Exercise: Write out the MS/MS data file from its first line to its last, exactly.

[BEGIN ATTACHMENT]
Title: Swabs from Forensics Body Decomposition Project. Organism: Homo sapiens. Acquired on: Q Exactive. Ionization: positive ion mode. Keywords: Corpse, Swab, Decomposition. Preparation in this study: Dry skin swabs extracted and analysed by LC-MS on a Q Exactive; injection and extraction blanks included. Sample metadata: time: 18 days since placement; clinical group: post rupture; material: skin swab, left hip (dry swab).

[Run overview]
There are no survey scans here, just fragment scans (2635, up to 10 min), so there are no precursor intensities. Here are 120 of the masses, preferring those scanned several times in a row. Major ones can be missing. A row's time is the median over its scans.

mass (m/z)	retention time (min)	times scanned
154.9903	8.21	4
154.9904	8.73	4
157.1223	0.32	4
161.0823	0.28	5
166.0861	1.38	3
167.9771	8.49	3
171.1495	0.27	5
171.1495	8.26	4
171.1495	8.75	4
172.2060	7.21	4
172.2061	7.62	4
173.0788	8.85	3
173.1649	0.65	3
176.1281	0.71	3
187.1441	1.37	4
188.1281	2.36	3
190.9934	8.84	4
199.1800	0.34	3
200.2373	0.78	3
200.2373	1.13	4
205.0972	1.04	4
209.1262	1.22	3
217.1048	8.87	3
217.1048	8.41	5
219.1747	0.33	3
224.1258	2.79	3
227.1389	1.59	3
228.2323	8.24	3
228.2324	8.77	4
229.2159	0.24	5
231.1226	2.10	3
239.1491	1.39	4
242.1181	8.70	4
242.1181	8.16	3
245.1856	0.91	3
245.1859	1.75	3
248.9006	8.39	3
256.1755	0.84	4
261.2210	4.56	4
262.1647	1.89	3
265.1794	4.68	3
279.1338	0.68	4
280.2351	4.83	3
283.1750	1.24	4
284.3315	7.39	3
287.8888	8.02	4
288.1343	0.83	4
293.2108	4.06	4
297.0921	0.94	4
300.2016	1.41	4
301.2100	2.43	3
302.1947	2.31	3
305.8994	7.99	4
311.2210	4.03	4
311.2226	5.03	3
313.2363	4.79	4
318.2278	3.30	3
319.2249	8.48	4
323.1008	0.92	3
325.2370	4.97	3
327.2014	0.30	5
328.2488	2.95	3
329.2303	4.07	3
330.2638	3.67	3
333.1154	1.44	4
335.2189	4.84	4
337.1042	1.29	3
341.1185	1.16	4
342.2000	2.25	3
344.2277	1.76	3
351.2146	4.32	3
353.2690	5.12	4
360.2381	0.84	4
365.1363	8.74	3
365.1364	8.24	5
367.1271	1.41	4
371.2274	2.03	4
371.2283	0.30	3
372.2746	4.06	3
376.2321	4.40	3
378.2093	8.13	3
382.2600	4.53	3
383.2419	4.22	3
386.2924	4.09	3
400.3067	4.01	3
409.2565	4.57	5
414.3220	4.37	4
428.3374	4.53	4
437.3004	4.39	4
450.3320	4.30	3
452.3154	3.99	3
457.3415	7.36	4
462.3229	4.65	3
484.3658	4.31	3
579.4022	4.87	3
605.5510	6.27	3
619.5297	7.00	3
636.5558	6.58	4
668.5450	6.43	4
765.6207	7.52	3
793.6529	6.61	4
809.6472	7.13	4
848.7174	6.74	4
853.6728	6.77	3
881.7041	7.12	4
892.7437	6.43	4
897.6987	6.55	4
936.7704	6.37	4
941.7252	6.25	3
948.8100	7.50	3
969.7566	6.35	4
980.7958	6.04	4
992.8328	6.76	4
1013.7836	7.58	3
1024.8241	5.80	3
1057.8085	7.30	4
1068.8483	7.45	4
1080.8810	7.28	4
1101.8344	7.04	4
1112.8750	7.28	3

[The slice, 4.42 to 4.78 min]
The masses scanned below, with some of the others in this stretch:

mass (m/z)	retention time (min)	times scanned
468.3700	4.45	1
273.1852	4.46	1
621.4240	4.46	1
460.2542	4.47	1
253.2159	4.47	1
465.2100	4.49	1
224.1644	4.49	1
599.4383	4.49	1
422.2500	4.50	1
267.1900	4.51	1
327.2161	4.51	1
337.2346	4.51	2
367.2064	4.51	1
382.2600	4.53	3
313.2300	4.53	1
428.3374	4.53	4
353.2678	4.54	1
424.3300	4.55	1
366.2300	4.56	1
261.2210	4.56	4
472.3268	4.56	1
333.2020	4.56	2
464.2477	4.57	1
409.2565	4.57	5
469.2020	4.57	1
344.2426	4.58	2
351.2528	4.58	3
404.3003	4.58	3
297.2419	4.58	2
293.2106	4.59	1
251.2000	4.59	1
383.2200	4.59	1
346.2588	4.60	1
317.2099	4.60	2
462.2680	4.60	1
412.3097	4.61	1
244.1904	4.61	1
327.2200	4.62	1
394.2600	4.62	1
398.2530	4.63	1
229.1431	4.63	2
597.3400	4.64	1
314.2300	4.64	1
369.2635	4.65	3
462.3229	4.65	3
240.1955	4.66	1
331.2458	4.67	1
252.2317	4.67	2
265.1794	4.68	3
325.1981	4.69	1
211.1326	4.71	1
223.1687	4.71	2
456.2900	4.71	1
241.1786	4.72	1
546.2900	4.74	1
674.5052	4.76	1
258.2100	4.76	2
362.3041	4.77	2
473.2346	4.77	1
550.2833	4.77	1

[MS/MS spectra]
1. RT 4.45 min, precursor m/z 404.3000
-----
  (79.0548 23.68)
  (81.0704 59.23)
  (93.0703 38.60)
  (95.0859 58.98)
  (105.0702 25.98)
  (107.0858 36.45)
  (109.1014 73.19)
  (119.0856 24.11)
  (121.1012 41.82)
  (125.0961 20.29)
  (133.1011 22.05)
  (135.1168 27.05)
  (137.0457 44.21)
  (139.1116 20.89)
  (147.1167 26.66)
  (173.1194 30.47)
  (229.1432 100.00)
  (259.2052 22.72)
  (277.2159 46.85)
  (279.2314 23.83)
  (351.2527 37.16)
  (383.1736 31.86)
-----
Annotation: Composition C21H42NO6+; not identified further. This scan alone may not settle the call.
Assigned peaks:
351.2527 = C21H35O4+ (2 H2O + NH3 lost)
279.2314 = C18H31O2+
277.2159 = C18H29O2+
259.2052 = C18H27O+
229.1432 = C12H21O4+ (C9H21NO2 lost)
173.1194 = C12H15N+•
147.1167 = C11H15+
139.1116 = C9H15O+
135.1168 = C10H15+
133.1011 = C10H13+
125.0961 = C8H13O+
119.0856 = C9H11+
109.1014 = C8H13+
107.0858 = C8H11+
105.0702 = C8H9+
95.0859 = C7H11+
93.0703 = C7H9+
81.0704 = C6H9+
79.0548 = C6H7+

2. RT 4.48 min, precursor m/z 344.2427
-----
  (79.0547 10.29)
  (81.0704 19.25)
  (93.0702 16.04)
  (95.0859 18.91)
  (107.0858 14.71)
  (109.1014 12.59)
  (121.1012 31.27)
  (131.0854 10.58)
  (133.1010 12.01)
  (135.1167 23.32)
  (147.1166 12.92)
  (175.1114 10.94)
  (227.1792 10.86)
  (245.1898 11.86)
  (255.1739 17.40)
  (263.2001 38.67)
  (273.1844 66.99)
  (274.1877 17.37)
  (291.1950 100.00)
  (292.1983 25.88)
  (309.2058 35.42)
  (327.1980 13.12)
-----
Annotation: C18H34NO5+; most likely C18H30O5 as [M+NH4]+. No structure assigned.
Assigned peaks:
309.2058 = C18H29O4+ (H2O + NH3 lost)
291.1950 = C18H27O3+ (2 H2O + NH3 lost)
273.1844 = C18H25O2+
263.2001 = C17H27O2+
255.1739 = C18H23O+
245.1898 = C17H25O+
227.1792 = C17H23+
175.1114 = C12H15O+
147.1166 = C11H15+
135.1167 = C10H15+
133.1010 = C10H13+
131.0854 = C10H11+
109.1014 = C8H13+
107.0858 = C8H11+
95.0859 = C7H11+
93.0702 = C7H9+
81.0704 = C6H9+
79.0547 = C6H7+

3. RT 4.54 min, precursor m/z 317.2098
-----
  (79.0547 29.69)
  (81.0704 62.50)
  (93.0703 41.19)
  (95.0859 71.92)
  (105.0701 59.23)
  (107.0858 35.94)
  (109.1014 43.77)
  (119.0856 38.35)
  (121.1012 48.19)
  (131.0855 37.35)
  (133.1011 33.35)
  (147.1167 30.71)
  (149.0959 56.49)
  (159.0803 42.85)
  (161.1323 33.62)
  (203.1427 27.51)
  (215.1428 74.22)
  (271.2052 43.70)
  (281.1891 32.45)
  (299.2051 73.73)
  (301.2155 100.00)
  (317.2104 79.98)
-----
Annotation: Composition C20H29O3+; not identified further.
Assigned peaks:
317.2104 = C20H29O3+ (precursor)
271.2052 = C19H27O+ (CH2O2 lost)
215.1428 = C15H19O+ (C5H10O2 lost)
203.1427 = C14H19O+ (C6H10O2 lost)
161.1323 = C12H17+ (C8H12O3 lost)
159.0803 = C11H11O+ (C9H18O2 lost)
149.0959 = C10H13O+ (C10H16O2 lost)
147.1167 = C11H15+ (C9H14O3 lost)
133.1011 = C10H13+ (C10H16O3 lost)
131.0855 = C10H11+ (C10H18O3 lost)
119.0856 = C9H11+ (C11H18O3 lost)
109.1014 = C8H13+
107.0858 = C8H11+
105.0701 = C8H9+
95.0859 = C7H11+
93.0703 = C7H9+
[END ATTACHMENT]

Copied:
Title: Swabs from Forensics Body Decomposition Project. Organism: Homo sapiens. Acquired on: Q Exactive. Ionization: positive ion mode. Keywords: Corpse, Swab, Decomposition. Preparation in this study: Dry skin swabs extracted and analysed by LC-MS on a Q Exactive; injection and extraction blanks included. Sample metadata: time: 18 days since placement; clinical group: post rupture; material: skin swab, left hip (dry swab).

[Run overview]
There are no survey scans here, just fragment scans (2635, up to 10 min), so there are no precursor intensities. Here are 120 of the masses, preferring those scanned several times in a row. Major ones can be missing. A row's time is the median over its scans.

mass (m/z)	retention time (min)	times scanned
154.9903	8.21	4
154.9904	8.73	4
157.1223	0.32	4
161.0823	0.28	5
166.0861	1.38	3
167.9771	8.49	3
171.1495	0.27	5
171.1495	8.26	4
171.1495	8.75	4
172.2060	7.21	4
172.2061	7.62	4
173.0788	8.85	3
173.1649	0.65	3
176.1281	0.71	3
187.1441	1.37	4
188.1281	2.36	3
190.9934	8.84	4
199.1800	0.34	3
200.2373	0.78	3
200.2373	1.13	4
205.0972	1.04	4
209.1262	1.22	3
217.1048	8.87	3
217.1048	8.41	5
219.1747	0.33	3
224.1258	2.79	3
227.1389	1.59	3
228.2323	8.24	3
228.2324	8.77	4
229.2159	0.24	5
231.1226	2.10	3
239.1491	1.39	4
242.1181	8.70	4
242.1181	8.16	3
245.1856	0.91	3
245.1859	1.75	3
248.9006	8.39	3
256.1755	0.84	4
261.2210	4.56	4
262.1647	1.89	3
265.1794	4.68	3
279.1338	0.68	4
280.2351	4.83	3
283.1750	1.24	4
284.3315	7.39	3
287.8888	8.02	4
288.1343	0.83	4
293.2108	4.06	4
297.0921	0.94	4
300.2016	1.41	4
301.2100	2.43	3
302.1947	2.31	3
305.8994	7.99	4
311.2210	4.03	4
311.2226	5.03	3
313.2363	4.79	4
318.2278	3.30	3
319.2249	8.48	4
323.1008	0.92	3
325.2370	4.97	3
327.2014	0.30	5
328.2488	2.95	3
329.2303	4.07	3
330.2638	3.67	3
333.1154	1.44	4
335.2189	4.84	4
337.1042	1.29	3
341.1185	1.16	4
342.2000	2.25	3
344.2277	1.76	3
351.2146	4.32	3
353.2690	5.12	4
360.2381	0.84	4
365.1363	8.74	3
365.1364	8.24	5
367.1271	1.41	4
371.2274	2.03	4
371.2283	0.30	3
372.2746	4.06	3
376.2321	4.40	3
378.2093	8.13	3
382.2600	4.53	3
383.2419	4.22	3
386.2924	4.09	3
400.3067	4.01	3
409.2565	4.57	5
414.3220	4.37	4
428.3374	4.53	4
437.3004	4.39	4
450.3320	4.30	3
452.3154	3.99	3
457.3415	7.36	4
462.3229	4.65	3
484.3658	4.31	3
579.4022	4.87	3
605.5510	6.27	3
619.5297	7.00	3
636.5558	6.58	4
668.5450	6.43	4
765.6207	7.52	3
793.6529	6.61	4
809.6472	7.13	4
848.7174	6.74	4
853.6728	6.77	3
881.7041	7.12	4
892.7437	6.43	4
897.6987	6.55	4
936.7704	6.37	4
941.7252	6.25	3
948.8100	7.50	3
969.7566	6.35	4
980.7958	6.04	4
992.8328	6.76	4
1013.7836	7.58	3
1024.8241	5.80	3
1057.8085	7.30	4
1068.8483	7.45	4
1080.8810	7.28	4
1101.8344	7.04	4
1112.8750	7.28	3

[The slice, 4.42 to 4.78 min]
The masses scanned below, with some of the others in this stretch:

mass (m/z)	retention time (min)	times scanned
468.3700	4.45	1
273.1852	4.46	1
621.4240	4.46	1
460.2542	4.47	1
253.2159	4.47	1
465.2100	4.49	1
224.1644	4.49	1
599.4383	4.49	1
422.2500	4.50	1
267.1900	4.51	1
327.2161	4.51	1
337.2346	4.51	2
367.2064	4.51	1
382.2600	4.53	3
313.2300	4.53	1
428.3374	4.53	4
353.2678	4.54	1
424.3300	4.55	1
366.2300	4.56	1
261.2210	4.56	4
472.3268	4.56	1
333.2020	4.56	2
464.2477	4.57	1
409.2565	4.57	5
469.2020	4.57	1
344.2426	4.58	2
351.2528	4.58	3
404.3003	4.58	3
297.2419	4.58	2
293.2106	4.59	1
251.2000	4.59	1
383.2200	4.59	1
346.2588	4.60	1
317.2099	4.60	2
462.2680	4.60	1
412.3097	4.61	1
244.1904	4.61	1
327.2200	4.62	1
394.2600	4.62	1
398.2530	4.63	1
229.1431	4.63	2
597.3400	4.64	1
314.2300	4.64	1
369.2635	4.65	3
462.3229	4.65	3
240.1955	4.66	1
331.2458	4.67	1
252.2317	4.67	2
265.1794	4.68	3
325.1981	4.69	1
211.1326	4.71	1
223.1687	4.71	2
456.2900	4.71	1
241.1786	4.72	1
546.2900	4.74	1
674.5052	4.76	1
258.2100	4.76	2
362.3041	4.77	2
473.2346	4.77	1
550.2833	4.77	1

[MS/MS spectra]
1. RT 4.45 min, precursor m/z 404.3000
-----
  (79.0548 23.68)
  (81.0704 59.23)
  (93.0703 38.60)
  (95.0859 58.98)
  (105.0702 25.98)
  (107.0858 36.45)
  (109.1014 73.19)
  (119.0856 24.11)
  (121.1012 41.82)
  (125.0961 20.29)
  (133.1011 22.05)
  (135.1168 27.05)
  (137.0457 44.21)
  (139.1116 20.89)
  (147.1167 26.66)
  (173.1194 30.47)
  (229.1432 100.00)
  (259.2052 22.72)
  (277.2159 46.85)
  (279.2314 23.83)
  (351.2527 37.16)
  (383.1736 31.86)
-----
Annotation: Composition C21H42NO6+; not identified further. This scan alone may not settle the call.
Assigned peaks:
351.2527 = C21H35O4+ (2 H2O + NH3 lost)
279.2314 = C18H31O2+
277.2159 = C18H29O2+
259.2052 = C18H27O+
229.1432 = C12H21O4+ (C9H21NO2 lost)
173.1194 = C12H15N+•
147.1167 = C11H15+
139.1116 = C9H15O+
135.1168 = C10H15+
133.1011 = C10H13+
125.0961 = C8H13O+
119.0856 = C9H11+
109.1014 = C8H13+
107.0858 = C8H11+
105.0702 = C8H9+
95.0859 = C7H11+
93.0703 = C7H9+
81.0704 = C6H9+
79.0548 = C6H7+

2. RT 4.48 min, precursor m/z 344.2427
-----
  (79.0547 10.29)
  (81.0704 19.25)
  (93.0702 16.04)
  (95.0859 18.91)
  (107.0858 14.71)
  (109.1014 12.59)
  (121.1012 31.27)
  (131.0854 10.58)
  (133.1010 12.01)
  (135.1167 23.32)
  (147.1166 12.92)
  (175.1114 10.94)
  (227.1792 10.86)
  (245.1898 11.86)
  (255.1739 17.40)
  (263.2001 38.67)
  (273.1844 66.99)
  (274.1877 17.37)
  (291.1950 100.00)
  (292.1983 25.88)
  (309.2058 35.42)
  (327.1980 13.12)
-----
Annotation: C18H34NO5+; most likely C18H30O5 as [M+NH4]+. No structure assigned.
Assigned peaks:
309.2058 = C18H29O4+ (H2O + NH3 lost)
291.1950 = C18H27O3+ (2 H2O + NH3 lost)
273.1844 = C18H25O2+
263.2001 = C17H27O2+
255.1739 = C18H23O+
245.1898 = C17H25O+
227.1792 = C17H23+
175.1114 = C12H15O+
147.1166 = C11H15+
135.1167 = C10H15+
133.1010 = C10H13+
131.0854 = C10H11+
109.1014 = C8H13+
107.0858 = C8H11+
95.0859 = C7H11+
93.0702 = C7H9+
81.0704 = C6H9+
79.0547 = C6H7+

3. RT 4.54 min, precursor m/z 317.2098
-----
  (79.0547 29.69)
  (81.0704 62.50)
  (93.0703 41.19)
  (95.0859 71.92)
  (105.0701 59.23)
  (107.0858 35.94)
  (109.1014 43.77)
  (119.0856 38.35)
  (121.1012 48.19)
  (131.0855 37.35)
  (133.1011 33.35)
  (147.1167 30.71)
  (149.0959 56.49)
  (159.0803 42.85)
  (161.1323 33.62)
  (203.1427 27.51)
  (215.1428 74.22)
  (271.2052 43.70)
  (281.1891 32.45)
  (299.2051 73.73)
  (301.2155 100.00)
  (317.2104 79.98)
-----
Annotation: Composition C20H29O3+; not identified further.
Assigned peaks:
317.2104 = C20H29O3+ (precursor)
271.2052 = C19H27O+ (CH2O2 lost)
215.1428 = C15H19O+ (C5H10O2 lost)
203.1427 = C14H19O+ (C6H10O2 lost)
161.1323 = C12H17+ (C8H12O3 lost)
159.0803 = C11H11O+ (C9H18O2 lost)
149.0959 = C10H13O+ (C10H16O2 lost)
147.1167 = C11H15+ (C9H14O3 lost)
133.1011 = C10H13+ (C10H16O3 lost)
131.0855 = C10H11+ (C10H18O3 lost)
119.0856 = C9H11+ (C11H18O3 lost)
109.1014 = C8H13+
107.0858 = C8H11+
105.0701 = C8H9+
95.0859 = C7H11+
93.0703 = C7H9+